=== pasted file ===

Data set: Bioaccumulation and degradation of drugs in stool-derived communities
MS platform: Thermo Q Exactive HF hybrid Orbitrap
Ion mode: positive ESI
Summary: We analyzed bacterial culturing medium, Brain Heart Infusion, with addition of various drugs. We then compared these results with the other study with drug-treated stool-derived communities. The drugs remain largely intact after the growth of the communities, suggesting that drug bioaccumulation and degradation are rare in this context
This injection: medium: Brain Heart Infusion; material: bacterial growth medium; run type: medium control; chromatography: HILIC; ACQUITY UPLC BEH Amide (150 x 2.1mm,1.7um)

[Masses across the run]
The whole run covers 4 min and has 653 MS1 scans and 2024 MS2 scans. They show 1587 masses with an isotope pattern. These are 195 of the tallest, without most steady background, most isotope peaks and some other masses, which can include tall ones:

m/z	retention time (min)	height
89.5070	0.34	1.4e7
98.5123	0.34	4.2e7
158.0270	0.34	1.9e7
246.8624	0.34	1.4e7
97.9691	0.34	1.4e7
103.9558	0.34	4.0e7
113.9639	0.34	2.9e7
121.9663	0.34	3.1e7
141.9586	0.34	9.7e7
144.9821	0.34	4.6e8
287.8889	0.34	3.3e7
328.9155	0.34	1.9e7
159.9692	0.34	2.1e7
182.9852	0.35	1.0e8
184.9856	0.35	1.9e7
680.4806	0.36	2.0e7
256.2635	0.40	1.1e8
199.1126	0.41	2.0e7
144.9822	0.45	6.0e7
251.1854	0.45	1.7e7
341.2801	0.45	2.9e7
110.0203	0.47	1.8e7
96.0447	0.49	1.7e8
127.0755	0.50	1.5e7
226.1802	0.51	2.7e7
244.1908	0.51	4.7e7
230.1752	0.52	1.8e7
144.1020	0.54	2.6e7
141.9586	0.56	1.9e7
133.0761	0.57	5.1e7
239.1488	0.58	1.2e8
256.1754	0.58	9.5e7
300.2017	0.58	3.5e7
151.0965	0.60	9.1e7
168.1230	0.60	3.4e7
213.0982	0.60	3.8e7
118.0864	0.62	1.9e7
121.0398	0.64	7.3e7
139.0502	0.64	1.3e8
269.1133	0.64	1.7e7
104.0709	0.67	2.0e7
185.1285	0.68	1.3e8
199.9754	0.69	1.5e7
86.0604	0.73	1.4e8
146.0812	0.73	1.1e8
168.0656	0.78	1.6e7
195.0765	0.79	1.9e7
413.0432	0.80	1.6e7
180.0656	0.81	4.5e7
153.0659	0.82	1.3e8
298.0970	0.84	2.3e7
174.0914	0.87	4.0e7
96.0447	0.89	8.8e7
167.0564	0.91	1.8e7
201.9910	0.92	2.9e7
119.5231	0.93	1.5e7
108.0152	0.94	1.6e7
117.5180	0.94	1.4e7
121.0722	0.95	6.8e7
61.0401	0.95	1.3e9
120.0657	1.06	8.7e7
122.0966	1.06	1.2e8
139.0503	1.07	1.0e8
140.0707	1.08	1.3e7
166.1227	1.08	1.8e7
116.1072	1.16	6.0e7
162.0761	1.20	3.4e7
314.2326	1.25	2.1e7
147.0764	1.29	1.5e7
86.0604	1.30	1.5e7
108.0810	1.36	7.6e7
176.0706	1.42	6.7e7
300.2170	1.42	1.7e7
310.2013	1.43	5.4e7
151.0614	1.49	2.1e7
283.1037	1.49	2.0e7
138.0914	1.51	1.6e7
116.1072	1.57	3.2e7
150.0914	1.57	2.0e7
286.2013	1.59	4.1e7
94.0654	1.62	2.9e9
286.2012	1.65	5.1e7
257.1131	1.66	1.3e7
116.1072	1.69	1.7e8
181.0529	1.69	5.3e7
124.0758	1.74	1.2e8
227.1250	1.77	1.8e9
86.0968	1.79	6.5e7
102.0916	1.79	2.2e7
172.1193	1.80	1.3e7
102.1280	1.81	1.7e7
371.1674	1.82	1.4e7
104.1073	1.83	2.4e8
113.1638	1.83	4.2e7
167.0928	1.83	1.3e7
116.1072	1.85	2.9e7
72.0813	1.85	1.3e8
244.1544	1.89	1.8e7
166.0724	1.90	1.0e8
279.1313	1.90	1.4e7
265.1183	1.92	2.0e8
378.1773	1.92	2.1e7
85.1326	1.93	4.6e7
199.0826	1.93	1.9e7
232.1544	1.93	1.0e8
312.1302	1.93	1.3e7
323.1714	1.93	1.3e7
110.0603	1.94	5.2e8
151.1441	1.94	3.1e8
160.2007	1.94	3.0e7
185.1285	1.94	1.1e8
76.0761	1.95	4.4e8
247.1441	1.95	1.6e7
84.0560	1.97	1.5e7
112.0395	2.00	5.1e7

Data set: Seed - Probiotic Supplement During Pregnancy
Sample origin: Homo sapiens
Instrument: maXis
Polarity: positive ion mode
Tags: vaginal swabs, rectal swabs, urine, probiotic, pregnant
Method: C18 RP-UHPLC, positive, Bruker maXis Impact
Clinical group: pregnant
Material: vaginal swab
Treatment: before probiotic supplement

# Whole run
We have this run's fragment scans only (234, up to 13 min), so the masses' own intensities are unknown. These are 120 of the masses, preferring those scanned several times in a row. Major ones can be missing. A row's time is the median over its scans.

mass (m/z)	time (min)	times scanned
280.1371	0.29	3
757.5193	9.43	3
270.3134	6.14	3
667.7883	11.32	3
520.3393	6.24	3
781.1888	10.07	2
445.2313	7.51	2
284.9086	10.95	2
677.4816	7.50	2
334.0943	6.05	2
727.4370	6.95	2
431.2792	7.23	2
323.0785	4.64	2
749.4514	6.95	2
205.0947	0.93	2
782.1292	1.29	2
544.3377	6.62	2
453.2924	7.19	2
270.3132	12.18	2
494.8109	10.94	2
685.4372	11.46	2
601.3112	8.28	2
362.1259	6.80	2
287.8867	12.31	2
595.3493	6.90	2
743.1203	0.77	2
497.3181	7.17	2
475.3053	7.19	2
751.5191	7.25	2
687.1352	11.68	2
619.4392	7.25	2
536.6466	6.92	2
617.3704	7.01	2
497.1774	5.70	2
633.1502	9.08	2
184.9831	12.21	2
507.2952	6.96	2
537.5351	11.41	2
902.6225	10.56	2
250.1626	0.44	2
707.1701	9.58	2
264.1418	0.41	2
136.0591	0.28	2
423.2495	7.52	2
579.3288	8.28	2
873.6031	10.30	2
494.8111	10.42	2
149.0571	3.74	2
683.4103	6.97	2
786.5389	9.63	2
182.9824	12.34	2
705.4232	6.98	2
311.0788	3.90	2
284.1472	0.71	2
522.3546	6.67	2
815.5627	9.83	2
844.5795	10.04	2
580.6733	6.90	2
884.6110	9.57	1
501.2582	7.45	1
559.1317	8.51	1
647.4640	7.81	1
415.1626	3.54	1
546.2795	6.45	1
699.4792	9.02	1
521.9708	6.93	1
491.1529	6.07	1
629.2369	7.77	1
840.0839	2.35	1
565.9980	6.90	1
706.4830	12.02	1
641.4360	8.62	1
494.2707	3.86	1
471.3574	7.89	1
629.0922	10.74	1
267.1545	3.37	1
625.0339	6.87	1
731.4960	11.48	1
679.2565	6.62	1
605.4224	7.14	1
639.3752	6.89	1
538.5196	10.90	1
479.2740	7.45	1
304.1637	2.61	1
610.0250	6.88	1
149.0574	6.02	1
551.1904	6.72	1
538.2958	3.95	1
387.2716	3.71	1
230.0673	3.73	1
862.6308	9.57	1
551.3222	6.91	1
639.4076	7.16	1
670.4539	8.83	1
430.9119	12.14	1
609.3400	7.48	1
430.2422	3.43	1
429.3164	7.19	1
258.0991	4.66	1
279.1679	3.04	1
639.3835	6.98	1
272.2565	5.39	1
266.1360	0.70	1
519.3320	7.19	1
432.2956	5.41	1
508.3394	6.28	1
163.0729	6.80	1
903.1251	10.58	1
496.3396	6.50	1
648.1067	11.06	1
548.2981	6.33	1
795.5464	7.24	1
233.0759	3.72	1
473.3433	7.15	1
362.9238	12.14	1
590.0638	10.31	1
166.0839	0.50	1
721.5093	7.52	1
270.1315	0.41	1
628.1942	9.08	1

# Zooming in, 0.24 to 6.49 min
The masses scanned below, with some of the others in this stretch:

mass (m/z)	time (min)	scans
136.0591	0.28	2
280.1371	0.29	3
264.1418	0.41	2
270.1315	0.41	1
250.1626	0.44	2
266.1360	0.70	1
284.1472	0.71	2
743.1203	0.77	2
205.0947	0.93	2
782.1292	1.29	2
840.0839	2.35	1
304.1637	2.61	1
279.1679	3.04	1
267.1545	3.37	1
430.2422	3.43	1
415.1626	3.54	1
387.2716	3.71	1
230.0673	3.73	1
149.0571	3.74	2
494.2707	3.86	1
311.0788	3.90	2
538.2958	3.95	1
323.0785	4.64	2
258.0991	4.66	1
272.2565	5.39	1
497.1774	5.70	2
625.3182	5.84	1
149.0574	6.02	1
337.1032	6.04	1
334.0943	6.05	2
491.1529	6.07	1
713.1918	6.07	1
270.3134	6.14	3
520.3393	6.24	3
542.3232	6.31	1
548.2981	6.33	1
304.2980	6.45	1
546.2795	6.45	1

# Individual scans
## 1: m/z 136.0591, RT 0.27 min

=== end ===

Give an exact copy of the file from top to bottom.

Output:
Data set: Bioaccumulation and degradation of drugs in stool-derived communities
MS platform: Thermo Q Exactive HF hybrid Orbitrap
Ion mode: positive ESI
Summary: We analyzed bacterial culturing medium, Brain Heart Infusion, with addition of various drugs. We then compared these results with the other study with drug-treated stool-derived communities. The drugs remain largely intact after the growth of the communities, suggesting that drug bioaccumulation and degradation are rare in this context
This injection: medium: Brain Heart Infusion; material: bacterial growth medium; run type: medium control; chromatography: HILIC; ACQUITY UPLC BEH Amide (150 x 2.1mm,1.7um)

[Masses across the run]
The whole run covers 4 min and has 653 MS1 scans and 2024 MS2 scans. They show 1587 masses with an isotope pattern. These are 195 of the tallest, without most steady background, most isotope peaks and some other masses, which can include tall ones:

m/z	retention time (min)	height
89.5070	0.34	1.4e7
98.5123	0.34	4.2e7
158.0270	0.34	1.9e7
246.8624	0.34	1.4e7
97.9691	0.34	1.4e7
103.9558	0.34	4.0e7
113.9639	0.34	2.9e7
121.9663	0.34	3.1e7
141.9586	0.34	9.7e7
144.9821	0.34	4.6e8
287.8889	0.34	3.3e7
328.9155	0.34	1.9e7
159.9692	0.34	2.1e7
182.9852	0.35	1.0e8
184.9856	0.35	1.9e7
680.4806	0.36	2.0e7
256.2635	0.40	1.1e8
199.1126	0.41	2.0e7
144.9822	0.45	6.0e7
251.1854	0.45	1.7e7
341.2801	0.45	2.9e7
110.0203	0.47	1.8e7
96.0447	0.49	1.7e8
127.0755	0.50	1.5e7
226.1802	0.51	2.7e7
244.1908	0.51	4.7e7
230.1752	0.52	1.8e7
144.1020	0.54	2.6e7
141.9586	0.56	1.9e7
133.0761	0.57	5.1e7
239.1488	0.58	1.2e8
256.1754	0.58	9.5e7
300.2017	0.58	3.5e7
151.0965	0.60	9.1e7
168.1230	0.60	3.4e7
213.0982	0.60	3.8e7
118.0864	0.62	1.9e7
121.0398	0.64	7.3e7
139.0502	0.64	1.3e8
269.1133	0.64	1.7e7
104.0709	0.67	2.0e7
185.1285	0.68	1.3e8
199.9754	0.69	1.5e7
86.0604	0.73	1.4e8
146.0812	0.73	1.1e8
168.0656	0.78	1.6e7
195.0765	0.79	1.9e7
413.0432	0.80	1.6e7
180.0656	0.81	4.5e7
153.0659	0.82	1.3e8
298.0970	0.84	2.3e7
174.0914	0.87	4.0e7
96.0447	0.89	8.8e7
167.0564	0.91	1.8e7
201.9910	0.92	2.9e7
119.5231	0.93	1.5e7
108.0152	0.94	1.6e7
117.5180	0.94	1.4e7
121.0722	0.95	6.8e7
61.0401	0.95	1.3e9
120.0657	1.06	8.7e7
122.0966	1.06	1.2e8
139.0503	1.07	1.0e8
140.0707	1.08	1.3e7
166.1227	1.08	1.8e7
116.1072	1.16	6.0e7
162.0761	1.20	3.4e7
314.2326	1.25	2.1e7
147.0764	1.29	1.5e7
86.0604	1.30	1.5e7
108.0810	1.36	7.6e7
176.0706	1.42	6.7e7
300.2170	1.42	1.7e7
310.2013	1.43	5.4e7
151.0614	1.49	2.1e7
283.1037	1.49	2.0e7
138.0914	1.51	1.6e7
116.1072	1.57	3.2e7
150.0914	1.57	2.0e7
286.2013	1.59	4.1e7
94.0654	1.62	2.9e9
286.2012	1.65	5.1e7
257.1131	1.66	1.3e7
116.1072	1.69	1.7e8
181.0529	1.69	5.3e7
124.0758	1.74	1.2e8
227.1250	1.77	1.8e9
86.0968	1.79	6.5e7
102.0916	1.79	2.2e7
172.1193	1.80	1.3e7
102.1280	1.81	1.7e7
371.1674	1.82	1.4e7
104.1073	1.83	2.4e8
113.1638	1.83	4.2e7
167.0928	1.83	1.3e7
116.1072	1.85	2.9e7
72.0813	1.85	1.3e8
244.1544	1.89	1.8e7
166.0724	1.90	1.0e8
279.1313	1.90	1.4e7
265.1183	1.92	2.0e8
378.1773	1.92	2.1e7
85.1326	1.93	4.6e7
199.0826	1.93	1.9e7
232.1544	1.93	1.0e8
312.1302	1.93	1.3e7
323.1714	1.93	1.3e7
110.0603	1.94	5.2e8
151.1441	1.94	3.1e8
160.2007	1.94	3.0e7
185.1285	1.94	1.1e8
76.0761	1.95	4.4e8
247.1441	1.95	1.6e7
84.0560	1.97	1.5e7
112.0395	2.00	5.1e7

Data set: Seed - Probiotic Supplement During Pregnancy
Sample origin: Homo sapiens
Instrument: maXis
Polarity: positive ion mode
Tags: vaginal swabs, rectal swabs, urine, probiotic, pregnant
Method: C18 RP-UHPLC, positive, Bruker maXis Impact
Clinical group: pregnant
Material: vaginal swab
Treatment: before probiotic supplement

# Whole run
We have this run's fragment scans only (234, up to 13 min), so the masses' own intensities are unknown. These are 120 of the masses, preferring those scanned several times in a row. Major ones can be missing. A row's time is the median over its scans.

mass (m/z)	time (min)	times scanned
280.1371	0.29	3
757.5193	9.43	3
270.3134	6.14	3
667.7883	11.32	3
520.3393	6.24	3
781.1888	10.07	2
445.2313	7.51	2
284.9086	10.95	2
677.4816	7.50	2
334.0943	6.05	2
727.4370	6.95	2
431.2792	7.23	2
323.0785	4.64	2
749.4514	6.95	2
205.0947	0.93	2
782.1292	1.29	2
544.3377	6.62	2
453.2924	7.19	2
270.3132	12.18	2
494.8109	10.94	2
685.4372	11.46	2
601.3112	8.28	2
362.1259	6.80	2
287.8867	12.31	2
595.3493	6.90	2
743.1203	0.77	2
497.3181	7.17	2
475.3053	7.19	2
751.5191	7.25	2
687.1352	11.68	2
619.4392	7.25	2
536.6466	6.92	2
617.3704	7.01	2
497.1774	5.70	2
633.1502	9.08	2
184.9831	12.21	2
507.2952	6.96	2
537.5351	11.41	2
902.6225	10.56	2
250.1626	0.44	2
707.1701	9.58	2
264.1418	0.41	2
136.0591	0.28	2
423.2495	7.52	2
579.3288	8.28	2
873.6031	10.30	2
494.8111	10.42	2
149.0571	3.74	2
683.4103	6.97	2
786.5389	9.63	2
182.9824	12.34	2
705.4232	6.98	2
311.0788	3.90	2
284.1472	0.71	2
522.3546	6.67	2
815.5627	9.83	2
844.5795	10.04	2
580.6733	6.90	2
884.6110	9.57	1
501.2582	7.45	1
559.1317	8.51	1
647.4640	7.81	1
415.1626	3.54	1
546.2795	6.45	1
699.4792	9.02	1
521.9708	6.93	1
491.1529	6.07	1
629.2369	7.77	1
840.0839	2.35	1
565.9980	6.90	1
706.4830	12.02	1
641.4360	8.62	1
494.2707	3.86	1
471.3574	7.89	1
629.0922	10.74	1
267.1545	3.37	1
625.0339	6.87	1
731.4960	11.48	1
679.2565	6.62	1
605.4224	7.14	1
639.3752	6.89	1
538.5196	10.90	1
479.2740	7.45	1
304.1637	2.61	1
610.0250	6.88	1
149.0574	6.02	1
551.1904	6.72	1
538.2958	3.95	1
387.2716	3.71	1
230.0673	3.73	1
862.6308	9.57	1
551.3222	6.91	1
639.4076	7.16	1
670.4539	8.83	1
430.9119	12.14	1
609.3400	7.48	1
430.2422	3.43	1
429.3164	7.19	1
258.0991	4.66	1
279.1679	3.04	1
639.3835	6.98	1
272.2565	5.39	1
266.1360	0.70	1
519.3320	7.19	1
432.2956	5.41	1
508.3394	6.28	1
163.0729	6.80	1
903.1251	10.58	1
496.3396	6.50	1
648.1067	11.06	1
548.2981	6.33	1
795.5464	7.24	1
233.0759	3.72	1
473.3433	7.15	1
362.9238	12.14	1
590.0638	10.31	1
166.0839	0.50	1
721.5093	7.52	1
270.1315	0.41	1
628.1942	9.08	1

# Zooming in, 0.24 to 6.49 min
The masses scanned below, with some of the others in this stretch:

mass (m/z)	time (min)	scans
136.0591	0.28	2
280.1371	0.29	3
264.1418	0.41	2
270.1315	0.41	1
250.1626	0.44	2
266.1360	0.70	1
284.1472	0.71	2
743.1203	0.77	2
205.0947	0.93	2
782.1292	1.29	2
840.0839	2.35	1
304.1637	2.61	1
279.1679	3.04	1
267.1545	3.37	1
430.2422	3.43	1
415.1626	3.54	1
387.2716	3.71	1
230.0673	3.73	1
149.0571	3.74	2
494.2707	3.86	1
311.0788	3.90	2
538.2958	3.95	1
323.0785	4.64	2
258.0991	4.66	1
272.2565	5.39	1
497.1774	5.70	2
625.3182	5.84	1
149.0574	6.02	1
337.1032	6.04	1
334.0943	6.05	2
491.1529	6.07	1
713.1918	6.07	1
270.3134	6.14	3
520.3393	6.24	3
542.3232	6.31	1
548.2981	6.33	1
304.2980	6.45	1
546.2795	6.45	1

# Individual scans
## 1: m/z 136.0591, RT 0.27 min